systematic approach
including:
Soil classification
Protective systems
Inspection
Employee training

45

Sayangin mo na
ang isang buong
taon
...wag lang ang
isang pagkakataon.

Excavation
Protections

METHODS OF EXCAVATION
PROTECTION

Sloping
Benching
Shoring / Timbering
Shielding
Sheet Piles
Concrete Piles
Micro piles
Diaphragm
Dewatering System

50

Sloping

SLOPING - method of excavating in which


the sides of an excavation are laid to a
safe angle to prevent cave-ins.

MAXIMUM ALLOWABLE SLOPES:


Soil / Rock RatioSlope
Type (Deg)
Stable Rock
Type A : 1
Type B 1:1
Type C 1 :

Vertical 90
53
45
1 34

Note: This table is good for excavation less than


20
Ft deep.

Sloping

Simple slope excavation in Type A soil


with a 3/4H:1V

Sloping

Simple slope excavation in Type B soil


with a 1H:1V slope

Sloping

Simple slope excavation in Type C with a


1-1/2H to 1V slope

Benching

BENCHING - a method of excavating in


which the sides of the excavation are to
form one or more series of horizontal steps,
with rise between steps to prevent cave-ins.
Soil / Rock
Type

Ratio
Slope
(Deg)

Type A
Type B
Type C

: 1
1:1
n/a

53
45
n/a

Benching for Type A Soil


Benched
excavation in
Type A soil
with a
maximum
slope of
3/4H:1V.

Benching for Type B Soil

Multiple benched excavation in Type


B soil with a slope of 1H:1V. This
bench allowed in cohesive soil only.

Shoring

SHORING - hydraulic, timber or


mechanical systems that support the
sides of an excavation designed to
prevent cave-ins.

Shields (Trench
Boxes)

Shoring Systems
Shoring systems
consist of posts,
wales, struts and
sheeting.
Two basic types
of shoring:

Timber
Aluminum

hydraulic

Hydraulic Shoring
HYDRAULIC SHORING:

a pre- engineered
support system of
aluminum hydraulic
cylinders (crossbraced) used with
vertical rods (uprights)
or horizontal rods
designed specifically to
support side walls of
an excavation to
prevent cave-in.

Timber Shoring

Hydraulic Shoring

Hydraulic shoring is a prefabricated


strut and/or wale system made of
aluminum or steel.
Hydraulic shoring offers a critical
advantage over timber shoring
because you do not have to enter the
trench to install or remove it. Most
systems are light enough to be
installed by one worker.

Shielding

Trench boxes are different from


shoring because, instead of
shoring the trench face, they are
intended primarily to protect
workers from cave-ins and similar
incidents.
The excavated area between the
outside of the trench box and
the face of the trench
should
be as small
as possible.
Box should extend 18 inches
above surrounding area if
sloping toward
excavation.

Example of Trench Box

Installing & Removing Protective


Structures

Connect support system members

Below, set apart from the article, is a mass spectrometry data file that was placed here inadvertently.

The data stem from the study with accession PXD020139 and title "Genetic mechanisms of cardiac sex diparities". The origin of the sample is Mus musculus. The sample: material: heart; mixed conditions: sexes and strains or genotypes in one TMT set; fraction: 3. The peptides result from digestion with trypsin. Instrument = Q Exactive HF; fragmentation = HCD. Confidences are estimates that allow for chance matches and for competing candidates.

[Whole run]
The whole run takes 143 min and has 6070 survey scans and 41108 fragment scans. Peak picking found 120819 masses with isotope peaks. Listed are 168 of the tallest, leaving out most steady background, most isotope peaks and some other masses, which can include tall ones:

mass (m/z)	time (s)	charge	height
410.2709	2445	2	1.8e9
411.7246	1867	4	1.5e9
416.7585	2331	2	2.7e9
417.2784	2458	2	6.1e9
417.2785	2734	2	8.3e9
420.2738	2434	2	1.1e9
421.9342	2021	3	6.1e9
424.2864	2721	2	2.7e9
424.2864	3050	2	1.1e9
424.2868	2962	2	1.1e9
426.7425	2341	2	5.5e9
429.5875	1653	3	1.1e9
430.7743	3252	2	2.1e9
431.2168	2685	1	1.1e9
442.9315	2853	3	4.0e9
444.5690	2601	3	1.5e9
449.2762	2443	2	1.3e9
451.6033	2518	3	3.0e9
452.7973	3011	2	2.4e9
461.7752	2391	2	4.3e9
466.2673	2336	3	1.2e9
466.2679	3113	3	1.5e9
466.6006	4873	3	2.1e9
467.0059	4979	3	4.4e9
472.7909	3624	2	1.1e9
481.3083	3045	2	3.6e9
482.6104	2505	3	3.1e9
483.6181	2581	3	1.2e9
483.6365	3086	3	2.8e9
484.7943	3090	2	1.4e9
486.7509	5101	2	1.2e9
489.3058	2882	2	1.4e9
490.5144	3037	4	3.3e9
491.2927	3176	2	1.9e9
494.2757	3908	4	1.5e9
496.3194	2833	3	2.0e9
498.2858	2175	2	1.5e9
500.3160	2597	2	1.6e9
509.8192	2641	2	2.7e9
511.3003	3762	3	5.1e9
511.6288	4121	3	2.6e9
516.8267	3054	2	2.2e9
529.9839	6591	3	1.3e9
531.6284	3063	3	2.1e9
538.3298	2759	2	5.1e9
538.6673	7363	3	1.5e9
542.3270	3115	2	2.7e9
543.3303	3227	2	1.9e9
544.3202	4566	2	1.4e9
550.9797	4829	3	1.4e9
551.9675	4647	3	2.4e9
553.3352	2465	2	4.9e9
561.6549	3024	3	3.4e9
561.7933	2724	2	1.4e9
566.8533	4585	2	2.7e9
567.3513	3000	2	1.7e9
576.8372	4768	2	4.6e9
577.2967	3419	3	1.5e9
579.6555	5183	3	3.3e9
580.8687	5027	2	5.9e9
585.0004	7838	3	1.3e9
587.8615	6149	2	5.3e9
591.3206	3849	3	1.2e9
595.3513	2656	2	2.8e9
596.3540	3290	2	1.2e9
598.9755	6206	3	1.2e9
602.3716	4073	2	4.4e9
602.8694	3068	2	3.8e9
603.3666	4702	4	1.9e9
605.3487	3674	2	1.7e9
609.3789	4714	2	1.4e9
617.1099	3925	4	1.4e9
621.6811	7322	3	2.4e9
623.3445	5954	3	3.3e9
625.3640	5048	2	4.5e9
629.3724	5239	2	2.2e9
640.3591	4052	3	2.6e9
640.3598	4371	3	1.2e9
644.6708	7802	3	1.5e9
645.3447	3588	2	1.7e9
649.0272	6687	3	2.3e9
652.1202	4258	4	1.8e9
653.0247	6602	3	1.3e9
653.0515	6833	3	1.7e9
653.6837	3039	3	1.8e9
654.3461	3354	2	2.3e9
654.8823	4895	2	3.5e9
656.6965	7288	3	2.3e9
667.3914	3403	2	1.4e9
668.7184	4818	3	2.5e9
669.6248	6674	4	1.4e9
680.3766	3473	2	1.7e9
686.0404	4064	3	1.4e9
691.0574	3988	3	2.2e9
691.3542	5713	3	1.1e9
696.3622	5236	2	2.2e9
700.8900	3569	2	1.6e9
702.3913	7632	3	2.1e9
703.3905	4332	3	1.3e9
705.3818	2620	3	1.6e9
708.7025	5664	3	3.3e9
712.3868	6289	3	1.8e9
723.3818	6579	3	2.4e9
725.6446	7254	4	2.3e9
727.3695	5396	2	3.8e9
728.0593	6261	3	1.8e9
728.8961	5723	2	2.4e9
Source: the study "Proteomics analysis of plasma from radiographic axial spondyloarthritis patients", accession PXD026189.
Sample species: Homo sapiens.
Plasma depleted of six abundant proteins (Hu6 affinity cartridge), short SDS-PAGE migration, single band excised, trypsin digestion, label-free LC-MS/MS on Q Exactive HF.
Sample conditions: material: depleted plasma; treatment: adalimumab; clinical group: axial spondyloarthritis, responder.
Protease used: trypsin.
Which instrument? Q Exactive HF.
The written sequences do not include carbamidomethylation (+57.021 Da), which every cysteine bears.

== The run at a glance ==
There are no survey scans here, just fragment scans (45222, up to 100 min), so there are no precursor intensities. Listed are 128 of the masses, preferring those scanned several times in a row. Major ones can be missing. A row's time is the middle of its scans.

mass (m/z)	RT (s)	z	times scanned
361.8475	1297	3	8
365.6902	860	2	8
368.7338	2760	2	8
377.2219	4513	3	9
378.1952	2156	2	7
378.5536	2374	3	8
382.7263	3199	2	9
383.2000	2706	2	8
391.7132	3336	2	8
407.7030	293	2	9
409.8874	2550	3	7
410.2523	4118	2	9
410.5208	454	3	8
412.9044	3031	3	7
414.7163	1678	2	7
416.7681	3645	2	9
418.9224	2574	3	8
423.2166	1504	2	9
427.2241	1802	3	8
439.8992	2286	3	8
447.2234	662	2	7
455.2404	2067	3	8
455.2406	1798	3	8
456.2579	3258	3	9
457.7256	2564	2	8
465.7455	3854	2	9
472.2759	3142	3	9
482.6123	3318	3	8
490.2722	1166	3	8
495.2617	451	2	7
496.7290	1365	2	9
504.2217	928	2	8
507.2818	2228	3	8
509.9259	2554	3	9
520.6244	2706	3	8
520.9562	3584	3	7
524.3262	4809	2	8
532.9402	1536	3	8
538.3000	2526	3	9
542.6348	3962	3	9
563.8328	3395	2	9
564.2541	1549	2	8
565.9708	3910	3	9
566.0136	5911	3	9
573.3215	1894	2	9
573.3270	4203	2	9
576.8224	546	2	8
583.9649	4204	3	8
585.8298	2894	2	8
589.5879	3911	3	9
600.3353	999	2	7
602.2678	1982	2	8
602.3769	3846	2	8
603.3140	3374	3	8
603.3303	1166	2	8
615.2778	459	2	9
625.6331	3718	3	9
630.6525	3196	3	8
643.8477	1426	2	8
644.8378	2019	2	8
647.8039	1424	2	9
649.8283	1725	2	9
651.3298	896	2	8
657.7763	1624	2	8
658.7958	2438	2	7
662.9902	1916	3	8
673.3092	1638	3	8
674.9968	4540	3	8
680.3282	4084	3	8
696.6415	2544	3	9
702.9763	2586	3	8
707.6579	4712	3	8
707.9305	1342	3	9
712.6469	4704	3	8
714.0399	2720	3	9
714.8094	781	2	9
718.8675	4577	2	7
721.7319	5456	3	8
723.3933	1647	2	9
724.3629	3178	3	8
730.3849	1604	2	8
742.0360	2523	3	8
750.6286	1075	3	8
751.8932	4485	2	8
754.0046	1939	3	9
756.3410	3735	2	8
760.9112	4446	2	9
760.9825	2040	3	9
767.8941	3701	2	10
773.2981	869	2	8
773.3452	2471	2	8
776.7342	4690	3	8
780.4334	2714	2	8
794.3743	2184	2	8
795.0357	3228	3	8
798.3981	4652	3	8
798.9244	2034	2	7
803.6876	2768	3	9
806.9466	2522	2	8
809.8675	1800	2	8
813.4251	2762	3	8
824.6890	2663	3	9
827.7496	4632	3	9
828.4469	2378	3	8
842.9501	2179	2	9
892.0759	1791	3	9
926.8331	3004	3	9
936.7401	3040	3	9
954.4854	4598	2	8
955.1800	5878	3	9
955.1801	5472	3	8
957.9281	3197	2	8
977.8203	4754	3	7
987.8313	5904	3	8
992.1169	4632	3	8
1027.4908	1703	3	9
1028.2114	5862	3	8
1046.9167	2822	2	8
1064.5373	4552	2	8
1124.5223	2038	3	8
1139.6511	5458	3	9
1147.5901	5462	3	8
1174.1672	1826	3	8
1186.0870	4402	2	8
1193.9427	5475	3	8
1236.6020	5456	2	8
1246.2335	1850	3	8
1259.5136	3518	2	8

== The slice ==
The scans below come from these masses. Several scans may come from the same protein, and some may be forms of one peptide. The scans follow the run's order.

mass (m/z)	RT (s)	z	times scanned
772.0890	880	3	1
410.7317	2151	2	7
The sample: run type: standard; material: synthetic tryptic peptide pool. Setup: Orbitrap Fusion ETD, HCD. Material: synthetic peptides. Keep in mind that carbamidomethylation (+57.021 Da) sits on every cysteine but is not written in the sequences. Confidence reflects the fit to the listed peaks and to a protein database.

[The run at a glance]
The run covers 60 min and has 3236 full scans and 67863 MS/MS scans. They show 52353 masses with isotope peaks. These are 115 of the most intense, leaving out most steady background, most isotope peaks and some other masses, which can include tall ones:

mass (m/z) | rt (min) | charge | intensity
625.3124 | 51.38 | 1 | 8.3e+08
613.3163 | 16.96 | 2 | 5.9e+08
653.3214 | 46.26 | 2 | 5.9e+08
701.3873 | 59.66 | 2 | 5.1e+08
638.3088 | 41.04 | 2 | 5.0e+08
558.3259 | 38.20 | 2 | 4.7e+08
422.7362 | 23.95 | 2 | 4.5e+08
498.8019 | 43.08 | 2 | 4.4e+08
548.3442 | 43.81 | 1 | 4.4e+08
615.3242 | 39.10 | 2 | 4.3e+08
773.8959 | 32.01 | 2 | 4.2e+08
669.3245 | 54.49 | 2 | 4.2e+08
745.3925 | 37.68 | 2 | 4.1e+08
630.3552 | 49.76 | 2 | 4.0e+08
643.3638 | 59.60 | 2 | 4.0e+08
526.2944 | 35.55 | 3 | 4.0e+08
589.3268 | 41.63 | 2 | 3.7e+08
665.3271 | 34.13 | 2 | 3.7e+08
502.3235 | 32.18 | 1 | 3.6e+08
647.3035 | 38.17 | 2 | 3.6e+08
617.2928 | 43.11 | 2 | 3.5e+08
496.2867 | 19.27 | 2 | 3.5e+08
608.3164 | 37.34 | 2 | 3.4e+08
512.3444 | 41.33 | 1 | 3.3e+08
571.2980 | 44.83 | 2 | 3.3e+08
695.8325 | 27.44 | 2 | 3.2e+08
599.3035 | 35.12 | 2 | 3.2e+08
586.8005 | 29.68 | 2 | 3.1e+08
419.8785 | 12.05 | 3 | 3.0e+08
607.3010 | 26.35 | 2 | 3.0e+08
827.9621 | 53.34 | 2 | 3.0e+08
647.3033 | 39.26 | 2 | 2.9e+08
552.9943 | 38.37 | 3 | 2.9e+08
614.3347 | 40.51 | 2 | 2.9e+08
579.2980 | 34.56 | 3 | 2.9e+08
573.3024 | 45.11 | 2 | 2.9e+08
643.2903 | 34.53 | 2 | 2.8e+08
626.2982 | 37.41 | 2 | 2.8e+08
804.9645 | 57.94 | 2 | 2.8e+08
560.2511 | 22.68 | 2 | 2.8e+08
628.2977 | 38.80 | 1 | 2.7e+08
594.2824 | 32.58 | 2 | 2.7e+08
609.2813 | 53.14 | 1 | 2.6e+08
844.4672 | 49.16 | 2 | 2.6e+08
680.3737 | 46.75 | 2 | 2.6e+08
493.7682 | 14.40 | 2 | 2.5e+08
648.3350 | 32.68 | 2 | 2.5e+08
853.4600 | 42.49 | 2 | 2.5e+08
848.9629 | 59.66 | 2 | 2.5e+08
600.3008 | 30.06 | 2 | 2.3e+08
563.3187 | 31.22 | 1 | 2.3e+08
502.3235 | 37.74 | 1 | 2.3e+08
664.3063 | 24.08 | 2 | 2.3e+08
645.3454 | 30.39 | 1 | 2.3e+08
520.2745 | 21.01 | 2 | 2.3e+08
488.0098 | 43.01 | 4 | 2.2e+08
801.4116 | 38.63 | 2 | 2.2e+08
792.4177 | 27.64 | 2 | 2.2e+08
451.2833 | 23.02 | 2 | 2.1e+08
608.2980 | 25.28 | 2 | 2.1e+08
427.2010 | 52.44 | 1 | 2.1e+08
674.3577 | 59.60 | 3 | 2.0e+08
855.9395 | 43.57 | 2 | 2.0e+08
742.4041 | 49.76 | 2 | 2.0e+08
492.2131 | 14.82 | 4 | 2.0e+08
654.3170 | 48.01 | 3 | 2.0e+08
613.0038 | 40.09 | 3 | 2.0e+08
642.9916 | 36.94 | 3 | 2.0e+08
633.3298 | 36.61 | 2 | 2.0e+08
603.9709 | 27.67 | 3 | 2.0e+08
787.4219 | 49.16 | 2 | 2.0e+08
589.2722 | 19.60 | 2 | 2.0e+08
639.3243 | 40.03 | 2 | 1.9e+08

securely.
Avoid overloading system members.
Install other structural members to
carry loads imposed on the support
system when you need to remove an
individual member.
Remove from the bottom up.
Backfill the excavation as soon as
possible.

Sample Excavation Prevention

AKO MISMO!
...ikaw din miss ko.

Confined
Spaces

Definition
Confined space
Any chamber, tank, pit, pipe, flue including any
other
similar spaces in which dangerous airborne
substances are liable to be present to pose the risk
of
fire/explosion
persons overcome by toxic substances
asphyxiated from lack of oxygen
Not meant/designed for human occupancy
Limited ventilation or limited opening

Examples of Confined
Spaces
Manhole

Storage Tank

Examples of Confined
Spaces
Tank

Silo

Why Are Confined


Spaces Deadly?

Confined spaces are deceiving and


often appear to be harmless. Danger
signs (such as dead animals, rusting
walls, odours) are often not apparent
and the space may have been entered
before without incident. Never
assume that conditions have not
changed and that the space is safe
for entry at all times.

Ang taong
pinagpala ng
pinagpala ng
pinagpala,
...malamang
construction
worker un.

General
Requireme
nts

OSHA Standard 29 CFR


1926.650-652
Subpart P
OSHA is the Occupational Safety and Health
Administration, which is an agency within the
Federal Department of Labor. Sections 650-652
contain the Excavation regulations, which are
also known as Subpart P.

Over view of OSHAs rule


29 CFR 1926.650-.652
Assign a competent person
Keep spoil piles and heavy equipment
away from the edge of trench
Use adequate protective systems
Train on hazard recognition and avoiding
unsafe conditions

Notifying the Authorities


Before starting work, OSHA requires:
Determine the approximate location
of underground utilities.
Contact the utility company to inform
them of proposed work and have
them mark location of lines.

Scope and Application


This standard applies to all open
excavations made in the earths
surface. Excavations are defined
to include trenches.

Wag na wag kang


bibili ng magic
sarap o kahit
anung sinigang
mix,
...dahil ang tunay
na sarap, sa akin
mo lang
malalasap.

GENERAL REQUIREMENTS
PRIOR TO EXCAVATION

Carry out joint site safety inspection with client /